Wednesday, August 19, 2015
Twenty-First Sunday of Ordinary Time
Ignatian Spirituality: Set the World Ablaze
Twenty-First Sunday of Ordinary Time
August 23, 2015
Joshua 24:1-2, 15-18; Psalm 34; Ephesians 5:21-32; John 6:60-69
Rejection and betrayal leave a deep wound in a person’s psyche, and we are often asked to choose one side, which means we have to move on from the other side. Our daily choices dictate the type of person we intend to be. Joshua realizes there is a growing crisis in the Israelite community. He notices that many tribes and people are serving the gods of the Amorites, the gods of the people whose land they just entered and occupied. By assimilating, they are integrating well with the native population, but they are leaving behind the God of their ancestors. Joshua wants them to choose because he decides to stay with the God who brought them of our slavery.
Jesus is faced with defections from his camp as he tells them that, if they want eternal life, they ought to feed off of his body and blood. It is a hard saying that is just too much for them to accept. Many leave. It hurts Jesus to be personally rejected, but to also know that people are walking away from the promise of eternal life. As many people leave, he turns to his disciples and asks them the challenging question, “Are you going to leave as well?” Peter stews for a bit and then answers for the rest of the disciples, “Where else could we go? You are the One with the words of eternal life. We have no choice but to stay.”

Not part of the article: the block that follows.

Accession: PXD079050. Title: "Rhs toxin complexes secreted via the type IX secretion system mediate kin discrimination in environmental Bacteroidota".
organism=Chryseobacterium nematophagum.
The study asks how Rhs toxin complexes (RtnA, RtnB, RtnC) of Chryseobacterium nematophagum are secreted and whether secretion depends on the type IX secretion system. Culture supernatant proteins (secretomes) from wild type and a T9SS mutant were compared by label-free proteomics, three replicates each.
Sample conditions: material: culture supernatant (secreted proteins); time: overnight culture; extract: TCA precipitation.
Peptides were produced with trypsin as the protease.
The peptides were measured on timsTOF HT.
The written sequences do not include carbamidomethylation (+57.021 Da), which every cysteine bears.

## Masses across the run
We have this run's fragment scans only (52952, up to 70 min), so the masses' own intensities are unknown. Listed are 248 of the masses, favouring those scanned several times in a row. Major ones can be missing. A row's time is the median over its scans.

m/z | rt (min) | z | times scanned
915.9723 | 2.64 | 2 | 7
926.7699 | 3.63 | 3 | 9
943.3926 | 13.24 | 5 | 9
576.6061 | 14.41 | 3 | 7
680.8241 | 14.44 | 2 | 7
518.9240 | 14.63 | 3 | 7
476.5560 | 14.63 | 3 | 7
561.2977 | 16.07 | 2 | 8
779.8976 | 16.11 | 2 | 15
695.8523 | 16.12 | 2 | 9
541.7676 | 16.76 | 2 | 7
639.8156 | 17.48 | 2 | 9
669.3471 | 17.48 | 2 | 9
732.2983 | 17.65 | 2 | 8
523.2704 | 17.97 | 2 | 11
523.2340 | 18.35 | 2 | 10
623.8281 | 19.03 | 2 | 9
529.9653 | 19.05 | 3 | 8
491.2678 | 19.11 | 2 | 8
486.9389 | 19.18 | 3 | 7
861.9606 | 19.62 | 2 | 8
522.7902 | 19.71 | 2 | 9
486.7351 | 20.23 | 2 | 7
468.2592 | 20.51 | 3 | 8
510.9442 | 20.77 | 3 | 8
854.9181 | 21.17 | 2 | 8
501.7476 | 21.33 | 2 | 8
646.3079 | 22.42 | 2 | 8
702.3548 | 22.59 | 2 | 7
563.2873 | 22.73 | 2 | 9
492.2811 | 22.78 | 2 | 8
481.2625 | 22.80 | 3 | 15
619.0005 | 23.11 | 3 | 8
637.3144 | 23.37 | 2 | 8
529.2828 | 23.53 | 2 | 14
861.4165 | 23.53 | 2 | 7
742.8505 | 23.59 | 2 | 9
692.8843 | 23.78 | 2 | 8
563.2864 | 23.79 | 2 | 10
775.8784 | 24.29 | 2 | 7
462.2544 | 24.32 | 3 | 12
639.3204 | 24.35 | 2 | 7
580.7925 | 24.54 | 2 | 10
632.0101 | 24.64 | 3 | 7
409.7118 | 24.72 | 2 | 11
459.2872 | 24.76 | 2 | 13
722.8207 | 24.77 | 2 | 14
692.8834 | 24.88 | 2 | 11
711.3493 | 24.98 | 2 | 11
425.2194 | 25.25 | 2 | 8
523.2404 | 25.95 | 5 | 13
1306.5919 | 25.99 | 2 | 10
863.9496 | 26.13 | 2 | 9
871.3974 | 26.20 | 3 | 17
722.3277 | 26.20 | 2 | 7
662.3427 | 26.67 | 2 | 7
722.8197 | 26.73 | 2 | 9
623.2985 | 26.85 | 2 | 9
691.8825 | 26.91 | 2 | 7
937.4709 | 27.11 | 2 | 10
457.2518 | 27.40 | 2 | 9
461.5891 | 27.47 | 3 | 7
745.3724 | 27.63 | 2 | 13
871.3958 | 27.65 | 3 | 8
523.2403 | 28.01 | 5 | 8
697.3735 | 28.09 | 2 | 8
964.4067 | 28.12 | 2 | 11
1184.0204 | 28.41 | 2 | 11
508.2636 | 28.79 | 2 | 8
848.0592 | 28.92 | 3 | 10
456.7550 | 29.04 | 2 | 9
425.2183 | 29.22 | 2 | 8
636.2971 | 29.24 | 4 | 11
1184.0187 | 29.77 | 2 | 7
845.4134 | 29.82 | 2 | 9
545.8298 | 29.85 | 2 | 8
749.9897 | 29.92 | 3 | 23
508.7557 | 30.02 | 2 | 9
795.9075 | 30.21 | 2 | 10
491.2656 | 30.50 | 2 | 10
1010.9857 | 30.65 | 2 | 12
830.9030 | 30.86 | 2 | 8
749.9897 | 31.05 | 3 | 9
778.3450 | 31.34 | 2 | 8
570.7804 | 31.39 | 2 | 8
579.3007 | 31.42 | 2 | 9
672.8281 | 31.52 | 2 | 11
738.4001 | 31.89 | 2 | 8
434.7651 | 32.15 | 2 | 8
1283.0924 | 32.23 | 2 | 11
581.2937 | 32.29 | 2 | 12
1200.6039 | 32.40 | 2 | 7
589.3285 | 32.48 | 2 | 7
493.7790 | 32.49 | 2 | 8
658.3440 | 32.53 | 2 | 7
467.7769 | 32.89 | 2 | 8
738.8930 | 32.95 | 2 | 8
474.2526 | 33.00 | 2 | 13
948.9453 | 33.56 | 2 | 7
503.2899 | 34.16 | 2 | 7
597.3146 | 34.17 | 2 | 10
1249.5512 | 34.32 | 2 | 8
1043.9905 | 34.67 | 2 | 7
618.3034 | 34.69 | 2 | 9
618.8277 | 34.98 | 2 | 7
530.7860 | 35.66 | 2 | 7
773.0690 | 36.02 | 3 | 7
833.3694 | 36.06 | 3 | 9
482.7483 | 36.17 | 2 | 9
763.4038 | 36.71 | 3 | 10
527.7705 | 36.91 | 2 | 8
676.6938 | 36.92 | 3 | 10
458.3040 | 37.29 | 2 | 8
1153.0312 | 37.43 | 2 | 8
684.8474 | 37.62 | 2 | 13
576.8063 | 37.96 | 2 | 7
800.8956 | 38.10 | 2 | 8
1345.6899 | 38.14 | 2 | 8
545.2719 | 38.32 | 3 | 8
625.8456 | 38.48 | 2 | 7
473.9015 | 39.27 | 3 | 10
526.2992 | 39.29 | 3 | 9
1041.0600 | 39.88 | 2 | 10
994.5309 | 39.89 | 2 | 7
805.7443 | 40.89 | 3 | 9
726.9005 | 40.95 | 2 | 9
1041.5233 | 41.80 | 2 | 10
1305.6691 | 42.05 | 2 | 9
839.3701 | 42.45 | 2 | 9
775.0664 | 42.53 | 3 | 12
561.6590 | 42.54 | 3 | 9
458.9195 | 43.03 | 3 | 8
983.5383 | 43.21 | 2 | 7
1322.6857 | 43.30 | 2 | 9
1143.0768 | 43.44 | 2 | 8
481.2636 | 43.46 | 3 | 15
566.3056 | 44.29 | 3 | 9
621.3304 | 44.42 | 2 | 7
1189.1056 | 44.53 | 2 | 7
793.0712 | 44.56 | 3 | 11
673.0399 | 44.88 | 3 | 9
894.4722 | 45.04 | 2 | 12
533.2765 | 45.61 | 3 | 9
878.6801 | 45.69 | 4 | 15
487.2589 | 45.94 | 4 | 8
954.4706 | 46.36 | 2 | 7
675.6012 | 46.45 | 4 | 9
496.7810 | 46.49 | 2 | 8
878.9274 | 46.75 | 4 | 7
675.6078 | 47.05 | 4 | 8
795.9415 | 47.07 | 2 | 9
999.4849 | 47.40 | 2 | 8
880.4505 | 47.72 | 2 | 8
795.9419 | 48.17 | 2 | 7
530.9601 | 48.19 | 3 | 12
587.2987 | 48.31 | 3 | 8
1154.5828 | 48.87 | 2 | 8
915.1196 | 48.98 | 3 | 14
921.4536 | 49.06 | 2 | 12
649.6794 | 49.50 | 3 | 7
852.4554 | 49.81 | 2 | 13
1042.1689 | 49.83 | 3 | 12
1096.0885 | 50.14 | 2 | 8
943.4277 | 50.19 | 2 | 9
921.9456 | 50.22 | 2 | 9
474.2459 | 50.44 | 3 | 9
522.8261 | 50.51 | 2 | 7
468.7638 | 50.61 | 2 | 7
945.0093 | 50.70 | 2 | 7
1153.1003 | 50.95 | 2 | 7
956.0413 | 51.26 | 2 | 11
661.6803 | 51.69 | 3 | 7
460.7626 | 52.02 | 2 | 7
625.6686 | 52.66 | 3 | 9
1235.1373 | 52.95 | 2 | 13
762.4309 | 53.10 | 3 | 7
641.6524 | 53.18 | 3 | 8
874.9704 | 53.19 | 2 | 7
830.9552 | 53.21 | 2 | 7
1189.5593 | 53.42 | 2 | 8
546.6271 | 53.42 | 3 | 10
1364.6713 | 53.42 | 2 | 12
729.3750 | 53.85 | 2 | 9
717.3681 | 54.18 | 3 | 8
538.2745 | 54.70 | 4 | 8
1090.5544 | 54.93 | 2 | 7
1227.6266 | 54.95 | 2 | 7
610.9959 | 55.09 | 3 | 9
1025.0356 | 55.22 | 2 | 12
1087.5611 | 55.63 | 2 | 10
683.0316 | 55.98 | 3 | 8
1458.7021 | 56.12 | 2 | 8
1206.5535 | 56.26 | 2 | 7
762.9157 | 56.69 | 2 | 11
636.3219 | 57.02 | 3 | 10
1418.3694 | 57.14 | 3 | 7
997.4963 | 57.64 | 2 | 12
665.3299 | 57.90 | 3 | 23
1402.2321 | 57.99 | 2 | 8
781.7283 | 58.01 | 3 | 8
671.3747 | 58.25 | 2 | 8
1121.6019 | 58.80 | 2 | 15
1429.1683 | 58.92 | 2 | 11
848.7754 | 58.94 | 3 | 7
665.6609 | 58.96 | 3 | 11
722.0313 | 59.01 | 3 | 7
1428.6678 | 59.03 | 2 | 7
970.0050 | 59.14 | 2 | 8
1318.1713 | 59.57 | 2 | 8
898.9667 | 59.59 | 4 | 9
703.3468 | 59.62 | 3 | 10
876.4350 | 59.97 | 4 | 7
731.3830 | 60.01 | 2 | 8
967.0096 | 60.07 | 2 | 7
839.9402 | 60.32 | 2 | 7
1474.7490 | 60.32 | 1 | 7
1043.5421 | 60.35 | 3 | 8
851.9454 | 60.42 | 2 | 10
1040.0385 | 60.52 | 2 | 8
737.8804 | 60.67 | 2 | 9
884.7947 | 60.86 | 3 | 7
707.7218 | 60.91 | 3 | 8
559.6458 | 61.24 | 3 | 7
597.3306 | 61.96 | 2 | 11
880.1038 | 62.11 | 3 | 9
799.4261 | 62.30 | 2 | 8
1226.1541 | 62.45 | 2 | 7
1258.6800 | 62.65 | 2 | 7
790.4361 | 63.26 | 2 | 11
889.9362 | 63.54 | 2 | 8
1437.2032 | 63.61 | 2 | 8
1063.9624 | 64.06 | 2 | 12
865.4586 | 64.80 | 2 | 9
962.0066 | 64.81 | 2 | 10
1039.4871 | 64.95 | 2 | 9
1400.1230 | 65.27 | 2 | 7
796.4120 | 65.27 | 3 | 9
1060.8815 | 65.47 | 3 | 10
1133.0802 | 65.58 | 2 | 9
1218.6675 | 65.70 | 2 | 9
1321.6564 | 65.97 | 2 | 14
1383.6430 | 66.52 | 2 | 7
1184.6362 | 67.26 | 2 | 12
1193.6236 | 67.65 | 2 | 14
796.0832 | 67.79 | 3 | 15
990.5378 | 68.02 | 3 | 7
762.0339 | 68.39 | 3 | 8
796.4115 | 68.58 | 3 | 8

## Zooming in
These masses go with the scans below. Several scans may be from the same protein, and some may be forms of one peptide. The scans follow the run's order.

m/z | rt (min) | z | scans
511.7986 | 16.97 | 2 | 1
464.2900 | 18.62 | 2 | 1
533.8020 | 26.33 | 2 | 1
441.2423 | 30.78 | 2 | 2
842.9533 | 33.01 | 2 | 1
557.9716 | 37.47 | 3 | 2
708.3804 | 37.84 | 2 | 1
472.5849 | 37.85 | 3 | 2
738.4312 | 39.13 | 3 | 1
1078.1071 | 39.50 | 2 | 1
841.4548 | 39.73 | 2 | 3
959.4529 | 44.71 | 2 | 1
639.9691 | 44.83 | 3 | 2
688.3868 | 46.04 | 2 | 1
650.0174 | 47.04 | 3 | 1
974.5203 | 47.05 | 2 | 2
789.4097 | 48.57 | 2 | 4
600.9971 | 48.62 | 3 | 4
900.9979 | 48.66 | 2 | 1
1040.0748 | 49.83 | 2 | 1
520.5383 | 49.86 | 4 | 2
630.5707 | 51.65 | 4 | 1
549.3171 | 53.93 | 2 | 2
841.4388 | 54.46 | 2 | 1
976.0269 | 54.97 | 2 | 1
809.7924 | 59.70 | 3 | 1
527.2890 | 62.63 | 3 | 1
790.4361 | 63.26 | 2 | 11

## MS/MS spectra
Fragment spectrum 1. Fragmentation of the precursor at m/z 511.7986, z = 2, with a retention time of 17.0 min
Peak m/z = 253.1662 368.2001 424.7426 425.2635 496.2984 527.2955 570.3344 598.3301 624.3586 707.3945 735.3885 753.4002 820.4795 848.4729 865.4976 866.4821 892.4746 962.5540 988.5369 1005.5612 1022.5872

The disciples of Jesus are not dealing with cultural or theological disputes; this is personal and Jesus crosses a delicate boundary. For many, he simply goes too far because it offends every dietary and health regulation. Some think he is mad. The disciples share the thoughts of those who leave, but they benefit from knowing his life’s work and his good intentions, and they risk staying with him. As they contemplate how he has lived, they realize that Jesus has taught well, revealed his humble goodness, healed many, and appears favored by God. He is the risk worth taking.
The emotions in this passage make it compelling. Many of us have been hurt and betrayed and we carry those wounds under the surface in our dealings with others. Sometimes we feel that we are unworthy and cannot measure up to the standards others set for us. It is painful for us to be rejected and to never understand the full reasons for the rejection. We default with the belief, “It must be something that I cannot see clearly about myself. Someone must see the failure that I really am.” The effects of this hurt lingers.
Is it possible that Jesus personally felt hurt by the large numbers of people who left his school? Of course, he did. These are the people he fed and taught because he loved them. They were impressed with the miracles, but they saw it more as a spectacle rather than an event that came directly from God’s power.
Where would you go if you were to leave the relationship with Jesus? I just cannot imagine life without him and it would make me very sad. Fortunately I know, because of my life experiences, that the risen Jesus will never leave me. He never has. Since he has always be faithful to me, I want to repeat the words of Joshua and Peter. “As for me and my house, we will choose the Lord, who has the words of everlasting life.” Forever, I will eat the real body and drink the real blood of Christ because this is his promise to always be in my life.